I believe Shimotsuke has discontinued the Kiyotaki. The last ones I ordered (months and months ago) never came.
The Shimotsuke Kiyotaki rods work where others won't.
From the very beginning, I have recommended fishing with the longest rod you can get away with. On some rivers, you can get away with very long rods (and you can find rods as long as 7 meters on TenkaraBum.com). However, on some streams even a 7 foot rod is too long.
For years, people in the Southeast and Northeast US would scoff at the very idea that tenkara was meant for small streams. They would point to streams where you couldn't even extend an 11 or 12 foot tenkara rod, let alone fish with it. For years, I carried the Shimotsuke Kiyotaki rods for just those streams. And for years, no other US company had rods shorter than 11'.
The Kiyotaki rods come in a wide range of lengths, but the one that works where others won't is the shortest one, the Kiyotaki 18. The Kiyotaki 18 is right at 6'.
Initially, I sold the Kiyotaki 18 as a micro fishing rod, and truthfully, it's not a bad choice for micro fishing.
For micro fishing, sometimes you do want a pretty short rod. Much of your fishing will be sight fishing for fish that are not particularly skittish or at least will soon get used to your presence. Precise placement of the bait becomes more important than stealth. The six foot rod is very well suited for that.
What I found, though, was that people were using it for trout fishing in spots that were so tight that a longer rod just wouldn't work. That was made painfully apparent a few years ago at the Marlborough, MA Fly Fishing Show. Lots of people stopped by the TenkaraBum booth to talk about tenkara, but it seemed they all wanted rods for tiny, tiny streams. What they wanted was the Shimotsuke Kiyotaki 18.
As I wrote in the "Picking Pockets" essay, I was really surprised at the number of spots I could effectively fish with a short rod that before I'd always had to pass up - spots that I'd never even realized I couldn't cast to. I don't mean whole sections of stream, but a lie here and there where there just wasn't room to cast the 11' rod I also had with me. Not surprisingly, many of those hard-to-fish spots held fish!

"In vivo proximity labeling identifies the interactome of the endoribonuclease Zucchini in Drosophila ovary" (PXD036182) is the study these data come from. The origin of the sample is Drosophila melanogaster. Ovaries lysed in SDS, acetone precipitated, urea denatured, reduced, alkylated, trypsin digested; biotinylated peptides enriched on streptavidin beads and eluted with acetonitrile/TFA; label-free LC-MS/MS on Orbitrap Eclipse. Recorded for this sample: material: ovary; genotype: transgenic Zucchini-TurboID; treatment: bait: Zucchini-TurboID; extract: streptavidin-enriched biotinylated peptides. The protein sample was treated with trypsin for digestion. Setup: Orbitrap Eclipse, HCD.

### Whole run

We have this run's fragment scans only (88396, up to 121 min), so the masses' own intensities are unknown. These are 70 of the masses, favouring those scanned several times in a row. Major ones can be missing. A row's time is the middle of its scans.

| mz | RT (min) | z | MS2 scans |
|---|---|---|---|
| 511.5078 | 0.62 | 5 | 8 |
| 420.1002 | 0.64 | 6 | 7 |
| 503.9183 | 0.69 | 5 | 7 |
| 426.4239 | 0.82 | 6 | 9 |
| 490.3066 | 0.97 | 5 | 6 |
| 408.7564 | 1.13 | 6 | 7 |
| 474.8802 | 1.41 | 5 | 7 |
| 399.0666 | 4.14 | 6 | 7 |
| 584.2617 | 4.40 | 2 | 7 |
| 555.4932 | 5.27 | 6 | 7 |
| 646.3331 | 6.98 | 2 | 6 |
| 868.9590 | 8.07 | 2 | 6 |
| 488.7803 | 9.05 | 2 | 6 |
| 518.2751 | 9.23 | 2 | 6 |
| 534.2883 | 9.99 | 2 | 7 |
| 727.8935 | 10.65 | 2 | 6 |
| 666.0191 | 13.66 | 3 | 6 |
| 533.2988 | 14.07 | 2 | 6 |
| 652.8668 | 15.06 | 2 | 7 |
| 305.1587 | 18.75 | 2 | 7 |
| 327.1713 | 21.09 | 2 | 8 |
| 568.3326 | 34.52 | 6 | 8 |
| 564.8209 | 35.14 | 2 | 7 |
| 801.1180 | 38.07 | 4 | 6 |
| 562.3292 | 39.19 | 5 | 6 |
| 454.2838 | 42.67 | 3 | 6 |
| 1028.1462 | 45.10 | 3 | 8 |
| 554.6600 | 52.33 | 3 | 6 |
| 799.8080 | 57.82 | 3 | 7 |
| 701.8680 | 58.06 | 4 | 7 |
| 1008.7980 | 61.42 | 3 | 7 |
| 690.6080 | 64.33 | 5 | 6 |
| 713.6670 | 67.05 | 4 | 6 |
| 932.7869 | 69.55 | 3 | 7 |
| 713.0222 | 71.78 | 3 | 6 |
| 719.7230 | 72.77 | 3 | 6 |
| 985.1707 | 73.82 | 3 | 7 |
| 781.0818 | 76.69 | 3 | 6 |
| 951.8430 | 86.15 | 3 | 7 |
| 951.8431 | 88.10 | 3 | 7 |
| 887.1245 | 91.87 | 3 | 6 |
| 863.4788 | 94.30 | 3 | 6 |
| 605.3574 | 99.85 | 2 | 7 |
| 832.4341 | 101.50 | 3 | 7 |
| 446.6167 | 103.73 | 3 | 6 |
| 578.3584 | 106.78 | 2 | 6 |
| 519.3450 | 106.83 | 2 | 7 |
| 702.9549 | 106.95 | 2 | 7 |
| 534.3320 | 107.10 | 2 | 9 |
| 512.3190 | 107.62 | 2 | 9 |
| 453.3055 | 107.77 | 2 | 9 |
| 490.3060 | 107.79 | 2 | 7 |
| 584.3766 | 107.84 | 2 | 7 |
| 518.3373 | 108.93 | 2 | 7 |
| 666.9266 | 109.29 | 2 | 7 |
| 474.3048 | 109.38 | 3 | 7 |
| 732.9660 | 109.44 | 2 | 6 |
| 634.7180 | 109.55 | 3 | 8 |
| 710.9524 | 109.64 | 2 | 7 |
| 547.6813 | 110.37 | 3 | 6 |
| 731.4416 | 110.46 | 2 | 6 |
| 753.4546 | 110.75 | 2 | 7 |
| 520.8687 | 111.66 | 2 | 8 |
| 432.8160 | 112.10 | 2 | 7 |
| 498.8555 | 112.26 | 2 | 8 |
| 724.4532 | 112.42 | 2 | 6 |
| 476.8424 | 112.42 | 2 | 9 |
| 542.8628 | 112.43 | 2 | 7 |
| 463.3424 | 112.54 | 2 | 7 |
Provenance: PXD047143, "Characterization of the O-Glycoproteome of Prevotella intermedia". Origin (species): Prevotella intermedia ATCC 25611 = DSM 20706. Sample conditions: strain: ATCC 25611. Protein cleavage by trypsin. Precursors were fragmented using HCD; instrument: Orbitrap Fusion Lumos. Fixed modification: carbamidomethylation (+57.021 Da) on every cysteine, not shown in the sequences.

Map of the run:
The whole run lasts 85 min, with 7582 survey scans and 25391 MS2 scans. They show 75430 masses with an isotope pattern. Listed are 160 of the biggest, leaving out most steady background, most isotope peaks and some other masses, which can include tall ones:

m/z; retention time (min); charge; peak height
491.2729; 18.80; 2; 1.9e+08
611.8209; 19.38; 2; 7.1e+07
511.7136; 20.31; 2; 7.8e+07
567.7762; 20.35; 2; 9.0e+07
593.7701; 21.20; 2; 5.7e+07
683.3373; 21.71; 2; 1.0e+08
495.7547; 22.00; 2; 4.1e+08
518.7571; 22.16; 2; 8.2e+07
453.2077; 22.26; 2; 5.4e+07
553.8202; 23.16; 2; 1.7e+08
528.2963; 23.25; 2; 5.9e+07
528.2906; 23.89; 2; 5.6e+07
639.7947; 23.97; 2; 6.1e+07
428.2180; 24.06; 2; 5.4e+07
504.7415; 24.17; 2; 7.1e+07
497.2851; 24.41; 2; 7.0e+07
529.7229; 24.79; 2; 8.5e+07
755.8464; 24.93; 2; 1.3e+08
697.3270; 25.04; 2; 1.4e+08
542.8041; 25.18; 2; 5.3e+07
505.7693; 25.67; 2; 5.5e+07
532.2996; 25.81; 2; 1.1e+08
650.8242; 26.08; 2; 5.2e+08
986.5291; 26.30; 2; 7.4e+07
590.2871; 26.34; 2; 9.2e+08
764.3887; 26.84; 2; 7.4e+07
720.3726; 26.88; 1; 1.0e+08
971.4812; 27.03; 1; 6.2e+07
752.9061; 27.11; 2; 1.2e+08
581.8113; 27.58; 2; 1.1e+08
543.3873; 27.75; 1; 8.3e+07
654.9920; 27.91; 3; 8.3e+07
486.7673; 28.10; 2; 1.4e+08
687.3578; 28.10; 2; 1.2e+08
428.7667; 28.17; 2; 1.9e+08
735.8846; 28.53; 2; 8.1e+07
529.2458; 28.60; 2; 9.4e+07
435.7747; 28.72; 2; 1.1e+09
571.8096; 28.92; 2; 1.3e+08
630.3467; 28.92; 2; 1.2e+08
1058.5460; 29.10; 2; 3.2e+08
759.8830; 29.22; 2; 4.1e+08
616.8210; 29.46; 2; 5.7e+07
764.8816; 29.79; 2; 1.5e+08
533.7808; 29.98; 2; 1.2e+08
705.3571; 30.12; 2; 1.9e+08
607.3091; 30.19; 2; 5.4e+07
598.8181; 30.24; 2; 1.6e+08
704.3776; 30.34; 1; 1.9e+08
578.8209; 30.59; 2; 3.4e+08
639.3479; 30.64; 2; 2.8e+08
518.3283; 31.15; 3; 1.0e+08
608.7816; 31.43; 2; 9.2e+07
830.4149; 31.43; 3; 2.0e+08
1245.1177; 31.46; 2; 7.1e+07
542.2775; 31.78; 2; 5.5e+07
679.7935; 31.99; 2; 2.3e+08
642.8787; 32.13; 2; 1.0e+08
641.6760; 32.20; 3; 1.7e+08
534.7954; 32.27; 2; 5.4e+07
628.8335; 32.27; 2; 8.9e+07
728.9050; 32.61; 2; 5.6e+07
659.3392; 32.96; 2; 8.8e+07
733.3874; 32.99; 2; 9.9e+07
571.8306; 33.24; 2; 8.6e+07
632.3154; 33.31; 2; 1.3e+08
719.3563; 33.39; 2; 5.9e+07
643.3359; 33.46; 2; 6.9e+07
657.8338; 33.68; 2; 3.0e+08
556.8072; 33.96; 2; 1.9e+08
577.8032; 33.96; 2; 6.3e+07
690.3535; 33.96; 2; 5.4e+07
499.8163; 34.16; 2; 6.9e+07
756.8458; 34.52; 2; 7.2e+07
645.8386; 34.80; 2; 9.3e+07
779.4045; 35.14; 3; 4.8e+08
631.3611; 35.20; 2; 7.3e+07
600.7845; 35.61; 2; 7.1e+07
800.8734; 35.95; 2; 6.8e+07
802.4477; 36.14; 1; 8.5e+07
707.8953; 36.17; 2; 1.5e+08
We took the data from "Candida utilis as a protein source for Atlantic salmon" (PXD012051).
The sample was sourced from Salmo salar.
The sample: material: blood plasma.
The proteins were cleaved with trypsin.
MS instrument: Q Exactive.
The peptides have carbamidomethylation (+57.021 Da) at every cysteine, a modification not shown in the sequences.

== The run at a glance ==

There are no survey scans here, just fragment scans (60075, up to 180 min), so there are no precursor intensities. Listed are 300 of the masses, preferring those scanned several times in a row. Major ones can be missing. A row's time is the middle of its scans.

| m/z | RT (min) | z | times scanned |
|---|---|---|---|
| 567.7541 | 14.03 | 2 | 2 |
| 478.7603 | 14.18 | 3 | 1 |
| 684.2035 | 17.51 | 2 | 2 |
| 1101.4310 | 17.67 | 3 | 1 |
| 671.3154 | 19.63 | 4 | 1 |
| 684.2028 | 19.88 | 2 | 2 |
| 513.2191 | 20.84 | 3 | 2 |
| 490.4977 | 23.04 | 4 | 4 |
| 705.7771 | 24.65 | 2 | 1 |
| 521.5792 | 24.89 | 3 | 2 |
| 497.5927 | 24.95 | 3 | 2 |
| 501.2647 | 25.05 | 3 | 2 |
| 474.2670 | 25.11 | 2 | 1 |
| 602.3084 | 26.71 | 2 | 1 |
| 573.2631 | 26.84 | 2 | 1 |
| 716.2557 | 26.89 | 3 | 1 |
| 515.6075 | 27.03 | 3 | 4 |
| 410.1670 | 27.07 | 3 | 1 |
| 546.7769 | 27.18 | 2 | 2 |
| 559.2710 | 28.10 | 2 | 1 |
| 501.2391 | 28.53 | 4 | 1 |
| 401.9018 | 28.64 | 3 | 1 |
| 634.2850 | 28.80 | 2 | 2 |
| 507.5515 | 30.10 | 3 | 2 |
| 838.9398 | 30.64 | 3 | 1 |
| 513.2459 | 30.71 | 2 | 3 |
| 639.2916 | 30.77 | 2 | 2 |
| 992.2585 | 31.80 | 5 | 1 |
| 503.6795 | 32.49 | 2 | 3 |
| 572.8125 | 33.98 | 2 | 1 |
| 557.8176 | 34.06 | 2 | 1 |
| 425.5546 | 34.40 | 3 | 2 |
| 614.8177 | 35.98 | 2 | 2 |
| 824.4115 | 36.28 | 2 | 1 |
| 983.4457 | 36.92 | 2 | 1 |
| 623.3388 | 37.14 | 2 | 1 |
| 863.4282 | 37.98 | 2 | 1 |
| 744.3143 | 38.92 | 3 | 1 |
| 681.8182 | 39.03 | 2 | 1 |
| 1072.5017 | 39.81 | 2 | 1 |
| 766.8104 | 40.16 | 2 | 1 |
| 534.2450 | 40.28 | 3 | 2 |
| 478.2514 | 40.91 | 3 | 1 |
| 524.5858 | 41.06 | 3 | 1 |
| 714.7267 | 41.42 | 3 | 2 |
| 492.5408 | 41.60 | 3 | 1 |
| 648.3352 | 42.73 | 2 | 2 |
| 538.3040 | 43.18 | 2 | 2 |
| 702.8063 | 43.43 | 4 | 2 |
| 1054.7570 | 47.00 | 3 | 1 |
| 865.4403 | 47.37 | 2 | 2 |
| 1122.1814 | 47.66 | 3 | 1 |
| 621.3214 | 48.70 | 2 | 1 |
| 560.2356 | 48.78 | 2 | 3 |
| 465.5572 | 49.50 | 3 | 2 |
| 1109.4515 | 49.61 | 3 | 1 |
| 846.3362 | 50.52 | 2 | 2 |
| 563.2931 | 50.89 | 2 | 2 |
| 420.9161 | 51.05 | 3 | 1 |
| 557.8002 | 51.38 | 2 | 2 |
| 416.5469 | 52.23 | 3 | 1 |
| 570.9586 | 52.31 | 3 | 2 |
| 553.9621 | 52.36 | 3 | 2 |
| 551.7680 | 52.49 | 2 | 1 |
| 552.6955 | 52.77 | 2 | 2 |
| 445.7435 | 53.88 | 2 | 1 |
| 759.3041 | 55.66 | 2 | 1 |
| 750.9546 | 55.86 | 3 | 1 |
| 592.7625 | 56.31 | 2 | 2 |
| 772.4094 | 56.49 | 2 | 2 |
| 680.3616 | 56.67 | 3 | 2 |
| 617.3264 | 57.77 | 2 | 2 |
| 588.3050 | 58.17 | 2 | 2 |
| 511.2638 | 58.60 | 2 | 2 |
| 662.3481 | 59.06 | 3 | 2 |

It turned out to be a very respectable day - with almost all the fish coming on the Kiyotaki rod. The most heart-in-the-throat exciting was a 10 incher in a pool not much bigger than a bathtub with low branches protecting the pool and little room for a backcast. There is no way I could have made that cast or that catch with an 11' rod.
Some tenkara advocates suggest that on narrow, brushy, overgrown streams you can collapse a section and choke up on the rod. With a section collapsed the rod rattles when you cast and the sensitivity that allows you to feel the slightest tick on the line is gone. If you frequently fish tight overgrown streams, you would appreciate a shorter rod. I still maintain you should use the longest rod you can get away with, but face it, for some streams the longest rod you can get away with is shorter than any tenkara rod.
With a 6' rod, though, you can fish the parts of Big Cottonwood Canyon (shown below), just outside Salt Lake City, that no one else can fish.
A well respected blogger admits to just walking past all those spots that are too tight for his tenkara rods. The thing is, though, surprisingly often, those spots that no one can fish hold really nice fish. If you did want to fish where no one else can fish, and catch fish that no one else can catch, these are the rods you need.
I think Dave Hughes got it exactly right when he wrote in the second edition of Trout from Small Streams "In the future my traditional tenkara fishing, with longer rods, will be done on streams that are either open or on the border between small and medium in size, and my tenkara fishing on truly small waters will be done with these truly small rods."
One thing that may take a bit of getting used to is the extreme narrowness of the grip. There isn't much flare from the diameter of the blank itself. Keep in mind, though, that the Shimotsuke Kiyotaki is almost unbelievably light. The 6' rod weighs just .6 ounce. You grip the rod with your finger tips rather than with your fist.
In addition to their light weight, the rod collapses to only 15 1/8", so it will easily fit completely within a modest daypack. A fishing rod doesn't get much more convenient than that.
The nonskid on the grip is also quite a bit different than on other rods. For the Kiyotaki it is applied in bands that give the impression of the thread wraps used to provide a nonskid finish on traditional bamboo tanago rods.
The lillian is attached by the same type of swivel mechanism found on the high end Daiwa tenkara rods. The rods are small, but they are not lacking in features.
The rod is very light weight and very compact, and should be very well suited for micro fishing and for exploring the little tributaries that hold trout no one fishes for. Part of the lure of fishing for micros is that they are everywhere and anywhere. For a go-anywhere rod, the Kiyotaki rods are hard to beat.
For a while, I stopped carrying the Shimotsuke Kiyotaki rods because I had a problem with replacement parts that didn't fit. However, I was always able to find a part that did fit so no Kiyotaki fisherman got left with a rod that couldn't be used. Also, the number of people at both the Marlborough MA and the Somerset NJ Fly Fishing shows who wanted short rods convinced me I had to bring them back.